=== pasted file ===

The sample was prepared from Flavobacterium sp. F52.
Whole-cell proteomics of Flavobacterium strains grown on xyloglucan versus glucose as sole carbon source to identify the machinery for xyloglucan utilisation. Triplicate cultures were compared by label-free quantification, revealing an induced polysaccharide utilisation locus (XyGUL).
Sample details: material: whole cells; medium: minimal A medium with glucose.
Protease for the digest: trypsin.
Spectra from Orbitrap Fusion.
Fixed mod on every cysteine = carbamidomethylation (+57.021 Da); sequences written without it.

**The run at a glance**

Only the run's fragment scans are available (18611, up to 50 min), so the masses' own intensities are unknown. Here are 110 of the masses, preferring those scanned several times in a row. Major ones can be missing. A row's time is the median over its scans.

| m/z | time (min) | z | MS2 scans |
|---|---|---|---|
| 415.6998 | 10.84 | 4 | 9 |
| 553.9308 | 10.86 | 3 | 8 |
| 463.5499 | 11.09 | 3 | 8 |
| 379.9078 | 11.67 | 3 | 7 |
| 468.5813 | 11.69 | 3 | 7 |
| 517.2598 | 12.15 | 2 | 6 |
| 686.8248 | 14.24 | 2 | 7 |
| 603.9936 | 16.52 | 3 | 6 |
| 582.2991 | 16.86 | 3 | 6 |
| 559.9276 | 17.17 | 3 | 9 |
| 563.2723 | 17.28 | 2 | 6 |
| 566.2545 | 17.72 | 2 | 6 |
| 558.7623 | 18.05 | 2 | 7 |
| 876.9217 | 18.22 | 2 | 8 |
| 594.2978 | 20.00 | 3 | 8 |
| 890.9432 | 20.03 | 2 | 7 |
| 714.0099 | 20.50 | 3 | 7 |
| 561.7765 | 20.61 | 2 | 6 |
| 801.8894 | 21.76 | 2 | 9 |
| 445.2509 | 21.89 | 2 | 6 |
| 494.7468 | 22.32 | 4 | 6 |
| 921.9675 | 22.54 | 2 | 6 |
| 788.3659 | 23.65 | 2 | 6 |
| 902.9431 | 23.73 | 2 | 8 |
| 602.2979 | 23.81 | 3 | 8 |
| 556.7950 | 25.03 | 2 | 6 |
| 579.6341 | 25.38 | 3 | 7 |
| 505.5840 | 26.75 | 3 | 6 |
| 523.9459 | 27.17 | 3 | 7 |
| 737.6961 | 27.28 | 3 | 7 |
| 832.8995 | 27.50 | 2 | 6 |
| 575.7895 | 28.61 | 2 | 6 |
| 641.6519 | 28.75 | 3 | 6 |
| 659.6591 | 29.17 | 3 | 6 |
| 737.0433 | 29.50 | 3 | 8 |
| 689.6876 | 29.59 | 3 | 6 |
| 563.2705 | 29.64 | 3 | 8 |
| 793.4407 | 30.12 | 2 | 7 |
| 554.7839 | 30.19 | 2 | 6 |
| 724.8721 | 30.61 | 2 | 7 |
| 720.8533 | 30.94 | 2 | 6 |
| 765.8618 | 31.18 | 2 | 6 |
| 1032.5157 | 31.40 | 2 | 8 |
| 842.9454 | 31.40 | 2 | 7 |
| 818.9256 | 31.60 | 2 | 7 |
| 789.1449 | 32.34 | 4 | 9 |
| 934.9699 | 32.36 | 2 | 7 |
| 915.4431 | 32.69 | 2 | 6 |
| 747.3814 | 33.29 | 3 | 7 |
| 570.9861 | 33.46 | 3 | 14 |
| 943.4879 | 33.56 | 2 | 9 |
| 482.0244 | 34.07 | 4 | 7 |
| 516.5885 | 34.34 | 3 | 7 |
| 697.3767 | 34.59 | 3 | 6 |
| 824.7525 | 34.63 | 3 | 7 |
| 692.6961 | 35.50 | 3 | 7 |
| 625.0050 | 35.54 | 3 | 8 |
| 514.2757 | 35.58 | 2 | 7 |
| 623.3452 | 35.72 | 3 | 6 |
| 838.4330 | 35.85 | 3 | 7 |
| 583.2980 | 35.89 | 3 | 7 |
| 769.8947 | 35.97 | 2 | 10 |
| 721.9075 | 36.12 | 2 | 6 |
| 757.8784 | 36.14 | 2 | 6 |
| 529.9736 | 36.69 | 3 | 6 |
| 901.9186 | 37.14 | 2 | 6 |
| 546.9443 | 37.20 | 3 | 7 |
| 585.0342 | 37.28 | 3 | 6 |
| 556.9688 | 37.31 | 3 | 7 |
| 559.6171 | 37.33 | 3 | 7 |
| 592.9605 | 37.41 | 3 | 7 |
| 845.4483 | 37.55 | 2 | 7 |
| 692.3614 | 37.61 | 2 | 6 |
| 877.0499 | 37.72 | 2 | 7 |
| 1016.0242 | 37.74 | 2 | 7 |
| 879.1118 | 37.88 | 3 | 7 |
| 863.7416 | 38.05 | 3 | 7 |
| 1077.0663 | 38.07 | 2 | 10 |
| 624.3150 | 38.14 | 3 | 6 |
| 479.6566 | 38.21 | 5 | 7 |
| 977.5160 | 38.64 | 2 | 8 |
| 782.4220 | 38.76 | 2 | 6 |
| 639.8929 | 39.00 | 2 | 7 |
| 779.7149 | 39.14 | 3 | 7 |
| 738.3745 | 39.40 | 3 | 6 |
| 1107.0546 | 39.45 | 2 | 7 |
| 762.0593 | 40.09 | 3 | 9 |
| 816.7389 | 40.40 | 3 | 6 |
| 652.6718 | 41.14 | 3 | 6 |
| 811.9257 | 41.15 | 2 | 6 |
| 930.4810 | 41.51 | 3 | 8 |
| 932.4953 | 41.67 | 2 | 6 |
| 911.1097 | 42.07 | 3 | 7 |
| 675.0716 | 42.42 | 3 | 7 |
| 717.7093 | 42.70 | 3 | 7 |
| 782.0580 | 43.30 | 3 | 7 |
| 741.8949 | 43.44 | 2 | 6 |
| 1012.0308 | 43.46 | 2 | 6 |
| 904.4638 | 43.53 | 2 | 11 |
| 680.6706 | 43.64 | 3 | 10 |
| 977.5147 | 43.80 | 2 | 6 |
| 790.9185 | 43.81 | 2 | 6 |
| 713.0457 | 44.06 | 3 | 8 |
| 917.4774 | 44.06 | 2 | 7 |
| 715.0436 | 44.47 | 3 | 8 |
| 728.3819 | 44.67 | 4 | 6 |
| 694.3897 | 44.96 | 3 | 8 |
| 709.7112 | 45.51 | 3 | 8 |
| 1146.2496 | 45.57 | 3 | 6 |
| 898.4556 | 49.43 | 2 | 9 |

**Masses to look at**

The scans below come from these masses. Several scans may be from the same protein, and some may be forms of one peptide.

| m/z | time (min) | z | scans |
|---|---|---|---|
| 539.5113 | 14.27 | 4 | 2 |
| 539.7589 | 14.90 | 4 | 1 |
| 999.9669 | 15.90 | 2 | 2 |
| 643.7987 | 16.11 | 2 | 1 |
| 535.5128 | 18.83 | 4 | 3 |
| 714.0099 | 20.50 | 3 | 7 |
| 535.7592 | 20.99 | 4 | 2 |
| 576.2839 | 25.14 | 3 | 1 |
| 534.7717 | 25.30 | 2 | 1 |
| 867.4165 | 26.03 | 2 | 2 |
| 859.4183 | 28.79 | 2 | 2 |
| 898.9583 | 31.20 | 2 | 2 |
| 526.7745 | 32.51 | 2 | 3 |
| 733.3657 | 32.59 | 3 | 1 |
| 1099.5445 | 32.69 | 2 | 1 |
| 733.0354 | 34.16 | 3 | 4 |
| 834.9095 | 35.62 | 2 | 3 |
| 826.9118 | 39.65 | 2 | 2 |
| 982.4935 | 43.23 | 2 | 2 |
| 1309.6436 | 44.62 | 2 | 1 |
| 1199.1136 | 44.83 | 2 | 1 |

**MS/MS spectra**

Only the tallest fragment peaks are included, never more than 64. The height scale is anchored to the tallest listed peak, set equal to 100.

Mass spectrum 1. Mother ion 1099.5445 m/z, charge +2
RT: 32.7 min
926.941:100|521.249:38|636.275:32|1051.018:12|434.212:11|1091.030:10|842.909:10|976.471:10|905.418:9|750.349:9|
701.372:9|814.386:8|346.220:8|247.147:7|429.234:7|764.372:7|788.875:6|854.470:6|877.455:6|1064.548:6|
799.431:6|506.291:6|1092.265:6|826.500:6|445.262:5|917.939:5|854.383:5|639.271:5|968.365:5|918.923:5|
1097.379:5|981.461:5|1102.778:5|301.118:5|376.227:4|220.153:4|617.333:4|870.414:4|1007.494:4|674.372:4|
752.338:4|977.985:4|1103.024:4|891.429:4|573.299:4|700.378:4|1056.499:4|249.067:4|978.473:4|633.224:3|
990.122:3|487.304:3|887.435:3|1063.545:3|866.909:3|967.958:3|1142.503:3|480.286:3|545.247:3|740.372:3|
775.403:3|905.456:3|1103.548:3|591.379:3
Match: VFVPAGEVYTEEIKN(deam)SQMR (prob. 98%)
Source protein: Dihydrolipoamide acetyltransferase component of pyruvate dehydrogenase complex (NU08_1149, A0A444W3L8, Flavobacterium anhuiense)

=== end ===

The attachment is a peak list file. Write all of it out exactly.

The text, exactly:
The sample was prepared from Flavobacterium sp. F52.
Whole-cell proteomics of Flavobacterium strains grown on xyloglucan versus glucose as sole carbon source to identify the machinery for xyloglucan utilisation. Triplicate cultures were compared by label-free quantification, revealing an induced polysaccharide utilisation locus (XyGUL).
Sample details: material: whole cells; medium: minimal A medium with glucose.
Protease for the digest: trypsin.
Spectra from Orbitrap Fusion.
Fixed mod on every cysteine = carbamidomethylation (+57.021 Da); sequences written without it.

**The run at a glance**

Only the run's fragment scans are available (18611, up to 50 min), so the masses' own intensities are unknown. Here are 110 of the masses, preferring those scanned several times in a row. Major ones can be missing. A row's time is the median over its scans.

| m/z | time (min) | z | MS2 scans |
|---|---|---|---|
| 415.6998 | 10.84 | 4 | 9 |
| 553.9308 | 10.86 | 3 | 8 |
| 463.5499 | 11.09 | 3 | 8 |
| 379.9078 | 11.67 | 3 | 7 |
| 468.5813 | 11.69 | 3 | 7 |
| 517.2598 | 12.15 | 2 | 6 |
| 686.8248 | 14.24 | 2 | 7 |
| 603.9936 | 16.52 | 3 | 6 |
| 582.2991 | 16.86 | 3 | 6 |
| 559.9276 | 17.17 | 3 | 9 |
| 563.2723 | 17.28 | 2 | 6 |
| 566.2545 | 17.72 | 2 | 6 |
| 558.7623 | 18.05 | 2 | 7 |
| 876.9217 | 18.22 | 2 | 8 |
| 594.2978 | 20.00 | 3 | 8 |
| 890.9432 | 20.03 | 2 | 7 |
| 714.0099 | 20.50 | 3 | 7 |
| 561.7765 | 20.61 | 2 | 6 |
| 801.8894 | 21.76 | 2 | 9 |
| 445.2509 | 21.89 | 2 | 6 |
| 494.7468 | 22.32 | 4 | 6 |
| 921.9675 | 22.54 | 2 | 6 |
| 788.3659 | 23.65 | 2 | 6 |
| 902.9431 | 23.73 | 2 | 8 |
| 602.2979 | 23.81 | 3 | 8 |
| 556.7950 | 25.03 | 2 | 6 |
| 579.6341 | 25.38 | 3 | 7 |
| 505.5840 | 26.75 | 3 | 6 |
| 523.9459 | 27.17 | 3 | 7 |
| 737.6961 | 27.28 | 3 | 7 |
| 832.8995 | 27.50 | 2 | 6 |
| 575.7895 | 28.61 | 2 | 6 |
| 641.6519 | 28.75 | 3 | 6 |
| 659.6591 | 29.17 | 3 | 6 |
| 737.0433 | 29.50 | 3 | 8 |
| 689.6876 | 29.59 | 3 | 6 |
| 563.2705 | 29.64 | 3 | 8 |
| 793.4407 | 30.12 | 2 | 7 |
| 554.7839 | 30.19 | 2 | 6 |
| 724.8721 | 30.61 | 2 | 7 |
| 720.8533 | 30.94 | 2 | 6 |
| 765.8618 | 31.18 | 2 | 6 |
| 1032.5157 | 31.40 | 2 | 8 |
| 842.9454 | 31.40 | 2 | 7 |
| 818.9256 | 31.60 | 2 | 7 |
| 789.1449 | 32.34 | 4 | 9 |
| 934.9699 | 32.36 | 2 | 7 |
| 915.4431 | 32.69 | 2 | 6 |
| 747.3814 | 33.29 | 3 | 7 |
| 570.9861 | 33.46 | 3 | 14 |
| 943.4879 | 33.56 | 2 | 9 |
| 482.0244 | 34.07 | 4 | 7 |
| 516.5885 | 34.34 | 3 | 7 |
| 697.3767 | 34.59 | 3 | 6 |
| 824.7525 | 34.63 | 3 | 7 |
| 692.6961 | 35.50 | 3 | 7 |
| 625.0050 | 35.54 | 3 | 8 |
| 514.2757 | 35.58 | 2 | 7 |
| 623.3452 | 35.72 | 3 | 6 |
| 838.4330 | 35.85 | 3 | 7 |
| 583.2980 | 35.89 | 3 | 7 |
| 769.8947 | 35.97 | 2 | 10 |
| 721.9075 | 36.12 | 2 | 6 |
| 757.8784 | 36.14 | 2 | 6 |
| 529.9736 | 36.69 | 3 | 6 |
| 901.9186 | 37.14 | 2 | 6 |
| 546.9443 | 37.20 | 3 | 7 |
| 585.0342 | 37.28 | 3 | 6 |
| 556.9688 | 37.31 | 3 | 7 |
| 559.6171 | 37.33 | 3 | 7 |
| 592.9605 | 37.41 | 3 | 7 |
| 845.4483 | 37.55 | 2 | 7 |
| 692.3614 | 37.61 | 2 | 6 |
| 877.0499 | 37.72 | 2 | 7 |
| 1016.0242 | 37.74 | 2 | 7 |
| 879.1118 | 37.88 | 3 | 7 |
| 863.7416 | 38.05 | 3 | 7 |
| 1077.0663 | 38.07 | 2 | 10 |
| 624.3150 | 38.14 | 3 | 6 |
| 479.6566 | 38.21 | 5 | 7 |
| 977.5160 | 38.64 | 2 | 8 |
| 782.4220 | 38.76 | 2 | 6 |
| 639.8929 | 39.00 | 2 | 7 |
| 779.7149 | 39.14 | 3 | 7 |
| 738.3745 | 39.40 | 3 | 6 |
| 1107.0546 | 39.45 | 2 | 7 |
| 762.0593 | 40.09 | 3 | 9 |
| 816.7389 | 40.40 | 3 | 6 |
| 652.6718 | 41.14 | 3 | 6 |
| 811.9257 | 41.15 | 2 | 6 |
| 930.4810 | 41.51 | 3 | 8 |
| 932.4953 | 41.67 | 2 | 6 |
| 911.1097 | 42.07 | 3 | 7 |
| 675.0716 | 42.42 | 3 | 7 |
| 717.7093 | 42.70 | 3 | 7 |
| 782.0580 | 43.30 | 3 | 7 |
| 741.8949 | 43.44 | 2 | 6 |
| 1012.0308 | 43.46 | 2 | 6 |
| 904.4638 | 43.53 | 2 | 11 |
| 680.6706 | 43.64 | 3 | 10 |
| 977.5147 | 43.80 | 2 | 6 |
| 790.9185 | 43.81 | 2 | 6 |
| 713.0457 | 44.06 | 3 | 8 |
| 917.4774 | 44.06 | 2 | 7 |
| 715.0436 | 44.47 | 3 | 8 |
| 728.3819 | 44.67 | 4 | 6 |
| 694.3897 | 44.96 | 3 | 8 |
| 709.7112 | 45.51 | 3 | 8 |
| 1146.2496 | 45.57 | 3 | 6 |
| 898.4556 | 49.43 | 2 | 9 |

**Masses to look at**

The scans below come from these masses. Several scans may be from the same protein, and some may be forms of one peptide.

| m/z | time (min) | z | scans |
|---|---|---|---|
| 539.5113 | 14.27 | 4 | 2 |
| 539.7589 | 14.90 | 4 | 1 |
| 999.9669 | 15.90 | 2 | 2 |
| 643.7987 | 16.11 | 2 | 1 |
| 535.5128 | 18.83 | 4 | 3 |
| 714.0099 | 20.50 | 3 | 7 |
| 535.7592 | 20.99 | 4 | 2 |
| 576.2839 | 25.14 | 3 | 1 |
| 534.7717 | 25.30 | 2 | 1 |
| 867.4165 | 26.03 | 2 | 2 |
| 859.4183 | 28.79 | 2 | 2 |
| 898.9583 | 31.20 | 2 | 2 |
| 526.7745 | 32.51 | 2 | 3 |
| 733.3657 | 32.59 | 3 | 1 |
| 1099.5445 | 32.69 | 2 | 1 |
| 733.0354 | 34.16 | 3 | 4 |
| 834.9095 | 35.62 | 2 | 3 |
| 826.9118 | 39.65 | 2 | 2 |
| 982.4935 | 43.23 | 2 | 2 |
| 1309.6436 | 44.62 | 2 | 1 |
| 1199.1136 | 44.83 | 2 | 1 |

**MS/MS spectra**

Only the tallest fragment peaks are included, never more than 64. The height scale is anchored to the tallest listed peak, set equal to 100.

Mass spectrum 1. Mother ion 1099.5445 m/z, charge +2
RT: 32.7 min
926.941:100|521.249:38|636.275:32|1051.018:12|434.212:11|1091.030:10|842.909:10|976.471:10|905.418:9|750.349:9|
701.372:9|814.386:8|346.220:8|247.147:7|429.234:7|764.372:7|788.875:6|854.470:6|877.455:6|1064.548:6|
799.431:6|506.291:6|1092.265:6|826.500:6|445.262:5|917.939:5|854.383:5|639.271:5|968.365:5|918.923:5|
1097.379:5|981.461:5|1102.778:5|301.118:5|376.227:4|220.153:4|617.333:4|870.414:4|1007.494:4|674.372:4|
752.338:4|977.985:4|1103.024:4|891.429:4|573.299:4|700.378:4|1056.499:4|249.067:4|978.473:4|633.224:3|
990.122:3|487.304:3|887.435:3|1063.545:3|866.909:3|967.958:3|1142.503:3|480.286:3|545.247:3|740.372:3|
775.403:3|905.456:3|1103.548:3|591.379:3
Match: VFVPAGEVYTEEIKN(deam)SQMR (prob. 98%)
Source protein: Dihydrolipoamide acetyltransferase component of pyruvate dehydrogenase complex (NU08_1149, A0A444W3L8, Flavobacterium anhuiense)